The Cross and the Crown: Meditations on Good Friday - New Saint Andrews College

The Cross and the Crown: Meditations on Good Friday

by Joshua Appel

Surely, two of the most powerful and ironic statements in John’s account of the passion come from Pilate’s mouth. After displaying Jesus beaten and bloodied in robe of purple with a crown of thorns on his head, both mocking Jesus’ claim to royalty, he says, “ecce homo,” “behold, the man.” Then, just a few verses later after trying to ascertain the source of Jesus’ authority, he sat down on the judgment seat and brought Jesus before the crowd again, this time mocking them saying, “behold, your king!” A man or a king, which is it? Who is this Jesus?

In many ways, the tension in Pilate’s words reflect well the tension between Jesus’ coronation on Palm Sunday and his crucifixion as a common criminal nearly a week later. Recall for a moment the hope of Jesus’ triumphal entry into Jerusalem. The entire scene is suffused with the hopeful signs of royalty: Jesus rides upon a donkey in manner of Israel’s kings, the crowds, especially the children, shouted, “Hosanna! Blessed is he who comes in the name of the Lord! Blessed is the coming kingdom of our father David!” Clearly, the crowds thought Jesus was coming in the likeness of his father David to inaugurate a kingdom and to crush Israel’s enemies for good. This was the moment everyone had been waiting for.

Could there then be greater disappointment in the way the following events seem to spin so completely out of control? Over the course of holy week, Jesus went from being the expected messiah to a common criminal who was accused, beaten, humiliated, and forced to carry the burden of his own cross. The title “king of the Jews” mocked him while soldiers gambled for his royal garments. The Pharisees, surely with some sense of delicious irony, noted his impotence: “He saved others, but he cannot save himself.” If Jesus came into Jerusalem with a triumphant bang, he surely left it with what seemed a tragic whimper.

The disciples and everyone else saw these two poles, the cross and the crown, as a complete contradiction.

And if the Gospels underline anything, they are clear that the disciples and everyone else saw these two poles, the cross and the crown, as a complete contradiction. To put in scriptural terms, either Jesus could be either the suffering servant of Isaiah 53 or he could be the messiah, David’s royal son, but not both.

N.T. Wright notes that “Jews who had studied Isaiah 53 had thought of the servant either as a suffering figure, but not as a messiah, or as a messiah, but not a suffering one. If they thought of the servant as the Messiah, the suffering was reversed, since it was the Messiah’s task to inflict suffering on God’s enemies, not so suffer it himself.” Even the disciples “were expecting Jesus to march on Jerusalem and, by whatever means, to overthrow the wicked Jewish leadership and the hated Romans. All the signs are that they thought he was going to be king in the normal obvious sense and that they would form his immediate circle. James and John are still agitating for the top jobs as they made their way to Jerusalem. The thought of combing this model with the powerful biblical theme of the suffering and martyred [servant] of God made no sense to them.” (Simply Jesus)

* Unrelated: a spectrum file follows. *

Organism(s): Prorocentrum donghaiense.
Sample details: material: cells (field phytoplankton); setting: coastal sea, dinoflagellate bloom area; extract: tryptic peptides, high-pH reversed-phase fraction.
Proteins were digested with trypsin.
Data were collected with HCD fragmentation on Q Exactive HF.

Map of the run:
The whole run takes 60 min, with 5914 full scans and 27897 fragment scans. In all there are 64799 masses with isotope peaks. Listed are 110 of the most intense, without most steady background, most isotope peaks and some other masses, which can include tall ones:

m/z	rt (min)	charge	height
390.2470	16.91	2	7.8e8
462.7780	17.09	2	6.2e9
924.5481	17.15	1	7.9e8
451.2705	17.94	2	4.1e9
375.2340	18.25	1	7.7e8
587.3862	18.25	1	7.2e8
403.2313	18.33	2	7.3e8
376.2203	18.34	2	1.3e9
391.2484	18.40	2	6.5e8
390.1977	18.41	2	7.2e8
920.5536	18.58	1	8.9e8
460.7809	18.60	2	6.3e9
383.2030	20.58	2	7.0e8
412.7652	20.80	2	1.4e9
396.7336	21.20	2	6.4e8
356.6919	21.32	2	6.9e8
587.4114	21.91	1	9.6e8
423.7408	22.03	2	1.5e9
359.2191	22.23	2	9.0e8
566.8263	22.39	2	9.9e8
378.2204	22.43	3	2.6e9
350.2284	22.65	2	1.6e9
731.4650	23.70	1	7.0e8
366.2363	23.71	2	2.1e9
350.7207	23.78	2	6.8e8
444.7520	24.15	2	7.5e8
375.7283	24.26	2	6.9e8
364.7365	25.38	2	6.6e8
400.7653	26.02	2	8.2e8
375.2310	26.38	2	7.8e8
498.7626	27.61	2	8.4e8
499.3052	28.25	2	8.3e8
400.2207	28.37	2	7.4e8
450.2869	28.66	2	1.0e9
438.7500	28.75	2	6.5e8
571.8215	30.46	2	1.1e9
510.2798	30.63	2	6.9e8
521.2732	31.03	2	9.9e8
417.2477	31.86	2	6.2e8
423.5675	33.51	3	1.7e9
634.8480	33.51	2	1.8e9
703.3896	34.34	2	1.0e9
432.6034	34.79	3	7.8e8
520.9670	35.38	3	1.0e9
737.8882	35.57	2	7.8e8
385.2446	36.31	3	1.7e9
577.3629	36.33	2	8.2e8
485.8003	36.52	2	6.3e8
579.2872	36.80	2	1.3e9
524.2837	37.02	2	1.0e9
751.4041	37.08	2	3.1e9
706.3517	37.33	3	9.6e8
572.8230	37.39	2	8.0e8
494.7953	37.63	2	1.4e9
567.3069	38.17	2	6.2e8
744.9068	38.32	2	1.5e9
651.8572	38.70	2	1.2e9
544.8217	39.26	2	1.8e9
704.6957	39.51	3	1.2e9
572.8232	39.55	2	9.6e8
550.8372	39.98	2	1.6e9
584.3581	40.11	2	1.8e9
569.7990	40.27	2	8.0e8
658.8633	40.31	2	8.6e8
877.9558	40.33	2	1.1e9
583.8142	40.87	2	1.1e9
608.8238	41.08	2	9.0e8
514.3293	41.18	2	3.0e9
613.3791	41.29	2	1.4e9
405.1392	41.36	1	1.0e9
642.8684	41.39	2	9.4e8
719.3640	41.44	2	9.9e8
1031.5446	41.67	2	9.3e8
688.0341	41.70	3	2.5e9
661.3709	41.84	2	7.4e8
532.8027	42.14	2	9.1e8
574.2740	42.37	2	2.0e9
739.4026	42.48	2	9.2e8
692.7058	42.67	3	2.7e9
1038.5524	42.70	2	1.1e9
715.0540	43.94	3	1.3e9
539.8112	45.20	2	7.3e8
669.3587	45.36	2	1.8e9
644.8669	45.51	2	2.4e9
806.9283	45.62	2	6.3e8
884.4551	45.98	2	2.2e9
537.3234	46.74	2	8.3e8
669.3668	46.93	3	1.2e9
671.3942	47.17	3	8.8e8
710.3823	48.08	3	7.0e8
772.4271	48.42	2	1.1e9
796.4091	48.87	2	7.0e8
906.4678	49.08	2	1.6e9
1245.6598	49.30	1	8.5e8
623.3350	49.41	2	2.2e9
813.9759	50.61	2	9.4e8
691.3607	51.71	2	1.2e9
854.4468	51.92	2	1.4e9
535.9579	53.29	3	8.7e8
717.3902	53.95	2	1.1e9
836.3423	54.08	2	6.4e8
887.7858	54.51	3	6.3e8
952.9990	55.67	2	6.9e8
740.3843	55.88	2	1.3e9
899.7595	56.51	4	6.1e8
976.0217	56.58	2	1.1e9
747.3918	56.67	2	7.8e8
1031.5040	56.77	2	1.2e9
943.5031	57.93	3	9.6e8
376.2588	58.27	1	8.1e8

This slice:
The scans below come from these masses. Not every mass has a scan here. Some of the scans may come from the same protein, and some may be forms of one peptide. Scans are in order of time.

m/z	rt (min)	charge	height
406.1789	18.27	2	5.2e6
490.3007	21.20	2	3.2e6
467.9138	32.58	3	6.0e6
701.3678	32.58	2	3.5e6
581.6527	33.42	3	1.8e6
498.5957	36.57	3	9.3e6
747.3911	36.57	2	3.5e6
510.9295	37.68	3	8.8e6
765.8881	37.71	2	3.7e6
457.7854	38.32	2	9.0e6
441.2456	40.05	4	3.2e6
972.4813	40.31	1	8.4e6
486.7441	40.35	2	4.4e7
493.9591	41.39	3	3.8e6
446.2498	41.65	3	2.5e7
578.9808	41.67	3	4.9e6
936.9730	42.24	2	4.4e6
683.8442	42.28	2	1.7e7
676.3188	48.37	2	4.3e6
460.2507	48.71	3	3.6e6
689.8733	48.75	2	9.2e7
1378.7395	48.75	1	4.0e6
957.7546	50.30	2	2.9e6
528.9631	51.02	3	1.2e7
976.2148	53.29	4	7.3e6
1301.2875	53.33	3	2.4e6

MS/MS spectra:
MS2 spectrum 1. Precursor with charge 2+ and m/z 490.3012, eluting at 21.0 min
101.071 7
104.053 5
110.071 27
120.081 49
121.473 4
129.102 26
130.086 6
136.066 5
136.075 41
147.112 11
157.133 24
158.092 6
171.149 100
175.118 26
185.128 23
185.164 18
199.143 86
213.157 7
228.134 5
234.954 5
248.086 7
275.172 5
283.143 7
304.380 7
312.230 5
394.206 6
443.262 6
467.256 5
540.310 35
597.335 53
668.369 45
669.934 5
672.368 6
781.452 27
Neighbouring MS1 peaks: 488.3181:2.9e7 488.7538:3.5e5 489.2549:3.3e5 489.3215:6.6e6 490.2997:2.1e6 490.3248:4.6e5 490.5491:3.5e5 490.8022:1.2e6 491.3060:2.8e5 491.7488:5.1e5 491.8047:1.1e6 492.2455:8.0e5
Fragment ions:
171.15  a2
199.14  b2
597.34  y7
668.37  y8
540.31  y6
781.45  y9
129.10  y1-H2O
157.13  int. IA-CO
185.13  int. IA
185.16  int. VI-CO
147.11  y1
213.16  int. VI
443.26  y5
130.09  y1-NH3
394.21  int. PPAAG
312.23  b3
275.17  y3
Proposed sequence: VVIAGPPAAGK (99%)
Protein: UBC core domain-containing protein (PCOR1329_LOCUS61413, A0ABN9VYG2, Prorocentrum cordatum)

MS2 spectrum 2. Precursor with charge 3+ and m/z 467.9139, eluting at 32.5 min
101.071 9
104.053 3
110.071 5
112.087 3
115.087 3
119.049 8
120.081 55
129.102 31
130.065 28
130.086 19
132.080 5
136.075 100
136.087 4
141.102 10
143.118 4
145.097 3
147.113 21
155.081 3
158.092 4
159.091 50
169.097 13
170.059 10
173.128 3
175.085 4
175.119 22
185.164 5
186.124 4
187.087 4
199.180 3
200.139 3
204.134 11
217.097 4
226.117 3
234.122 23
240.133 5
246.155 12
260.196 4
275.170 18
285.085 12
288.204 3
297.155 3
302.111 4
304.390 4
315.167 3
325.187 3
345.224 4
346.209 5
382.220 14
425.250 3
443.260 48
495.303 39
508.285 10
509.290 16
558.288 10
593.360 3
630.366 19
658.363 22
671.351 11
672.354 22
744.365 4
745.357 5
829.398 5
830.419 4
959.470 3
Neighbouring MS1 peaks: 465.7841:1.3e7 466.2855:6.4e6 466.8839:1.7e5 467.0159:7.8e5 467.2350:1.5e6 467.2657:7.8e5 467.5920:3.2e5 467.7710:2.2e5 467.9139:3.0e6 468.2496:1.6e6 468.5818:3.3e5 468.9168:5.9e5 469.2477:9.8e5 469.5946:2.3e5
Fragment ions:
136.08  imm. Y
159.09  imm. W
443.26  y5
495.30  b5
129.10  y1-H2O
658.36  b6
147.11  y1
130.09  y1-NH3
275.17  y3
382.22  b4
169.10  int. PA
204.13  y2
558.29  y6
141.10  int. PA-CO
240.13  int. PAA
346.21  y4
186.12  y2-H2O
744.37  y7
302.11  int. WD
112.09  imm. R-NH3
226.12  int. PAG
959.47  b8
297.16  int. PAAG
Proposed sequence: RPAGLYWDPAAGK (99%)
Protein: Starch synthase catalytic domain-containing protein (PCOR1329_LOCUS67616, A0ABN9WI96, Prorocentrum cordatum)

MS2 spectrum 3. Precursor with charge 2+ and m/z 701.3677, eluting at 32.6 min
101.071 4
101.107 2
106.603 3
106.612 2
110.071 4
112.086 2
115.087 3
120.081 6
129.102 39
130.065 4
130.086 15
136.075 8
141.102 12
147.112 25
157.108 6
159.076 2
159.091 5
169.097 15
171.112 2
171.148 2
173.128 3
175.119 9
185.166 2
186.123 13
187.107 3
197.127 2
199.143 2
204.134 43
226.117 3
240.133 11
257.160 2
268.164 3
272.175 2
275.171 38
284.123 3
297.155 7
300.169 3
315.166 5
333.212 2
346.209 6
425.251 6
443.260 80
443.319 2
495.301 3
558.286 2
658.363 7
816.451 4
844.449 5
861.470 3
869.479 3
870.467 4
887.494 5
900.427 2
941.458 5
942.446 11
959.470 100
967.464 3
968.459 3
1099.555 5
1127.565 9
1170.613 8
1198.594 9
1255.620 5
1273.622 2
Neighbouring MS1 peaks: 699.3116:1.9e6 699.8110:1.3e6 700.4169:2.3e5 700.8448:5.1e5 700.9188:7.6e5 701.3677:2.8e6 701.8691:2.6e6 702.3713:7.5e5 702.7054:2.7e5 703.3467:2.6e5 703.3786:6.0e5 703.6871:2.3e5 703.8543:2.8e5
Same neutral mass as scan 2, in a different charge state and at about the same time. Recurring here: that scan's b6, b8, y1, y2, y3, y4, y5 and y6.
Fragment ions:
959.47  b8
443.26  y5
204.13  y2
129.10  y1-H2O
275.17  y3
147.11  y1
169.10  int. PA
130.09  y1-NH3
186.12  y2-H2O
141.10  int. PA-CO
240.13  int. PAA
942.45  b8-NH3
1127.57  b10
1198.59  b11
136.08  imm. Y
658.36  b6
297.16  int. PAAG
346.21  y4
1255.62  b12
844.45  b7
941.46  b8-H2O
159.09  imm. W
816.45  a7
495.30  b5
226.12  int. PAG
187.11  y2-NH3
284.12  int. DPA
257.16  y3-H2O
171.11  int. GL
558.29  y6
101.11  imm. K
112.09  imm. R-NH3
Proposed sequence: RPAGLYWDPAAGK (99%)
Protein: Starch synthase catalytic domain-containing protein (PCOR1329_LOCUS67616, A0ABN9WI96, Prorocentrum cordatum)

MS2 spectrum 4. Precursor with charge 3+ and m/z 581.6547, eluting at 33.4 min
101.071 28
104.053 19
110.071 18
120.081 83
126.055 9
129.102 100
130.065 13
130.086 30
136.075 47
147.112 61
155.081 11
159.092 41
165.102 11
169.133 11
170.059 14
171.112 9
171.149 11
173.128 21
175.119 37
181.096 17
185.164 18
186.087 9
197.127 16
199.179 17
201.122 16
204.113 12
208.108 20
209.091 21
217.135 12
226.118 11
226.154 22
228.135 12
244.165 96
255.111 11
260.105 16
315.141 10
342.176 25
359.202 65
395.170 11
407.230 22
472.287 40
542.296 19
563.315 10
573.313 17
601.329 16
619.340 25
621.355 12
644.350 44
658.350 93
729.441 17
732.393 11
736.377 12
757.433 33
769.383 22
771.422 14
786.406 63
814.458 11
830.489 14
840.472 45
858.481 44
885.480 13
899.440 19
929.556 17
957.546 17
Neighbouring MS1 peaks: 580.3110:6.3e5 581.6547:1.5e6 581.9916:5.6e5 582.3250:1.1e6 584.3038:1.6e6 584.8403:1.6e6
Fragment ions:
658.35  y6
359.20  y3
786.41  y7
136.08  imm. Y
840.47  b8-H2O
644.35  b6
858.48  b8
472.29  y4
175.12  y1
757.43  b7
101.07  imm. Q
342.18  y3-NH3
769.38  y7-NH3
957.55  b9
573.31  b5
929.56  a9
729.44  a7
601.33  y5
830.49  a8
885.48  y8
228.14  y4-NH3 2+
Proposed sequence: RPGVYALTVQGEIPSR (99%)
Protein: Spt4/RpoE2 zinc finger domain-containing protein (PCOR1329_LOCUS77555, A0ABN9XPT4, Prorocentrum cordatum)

But the truth, which no one could see, was that Jesus was doing something bigger and more startling than anyone could have imagined: Rather than being the death of his kingly aspirations, the cross was the means of his conquest. Rather than a broken hill of defeat, the cross was Jesus’ royal scepter, the very instrument of His victory. In truth, Pharisees were blind to what transpired right before their eyes. As a King, Jesus saved others precisely because he did not save himself. Rather than concealing his royalty as David’ Son, the cross was the supreme revelation of what kind of king Jesus really was.

But in another sense, this should have surprised no one: God has been telling the secret of the cross since the beginning of time. We see it in Adam’s deathly sleep from which God fashions a helper to give Adam a new life. We see it in the tomb of the ark, sailing from a world swallowed up in death, into a new creation. We see it in Abraham and Sara’s bodies, good as dead, raised up to give birth to the son of promise. And in the knife poised on the mountain, ready to strike the son down and yet he rises, born again. We see it in the Passover, as the Angel of death passes by and Israel is set free from slavery in Egypt. And that’s just the beginning, the examples are everywhere: Ruth, Job, Hannah, David in the wilderness, Elijah, Elisha, Isaiah’s suffering servant, Jeremiah’s weeping, Ezekiel and dry bones, and in the drama of the Israel’s exile.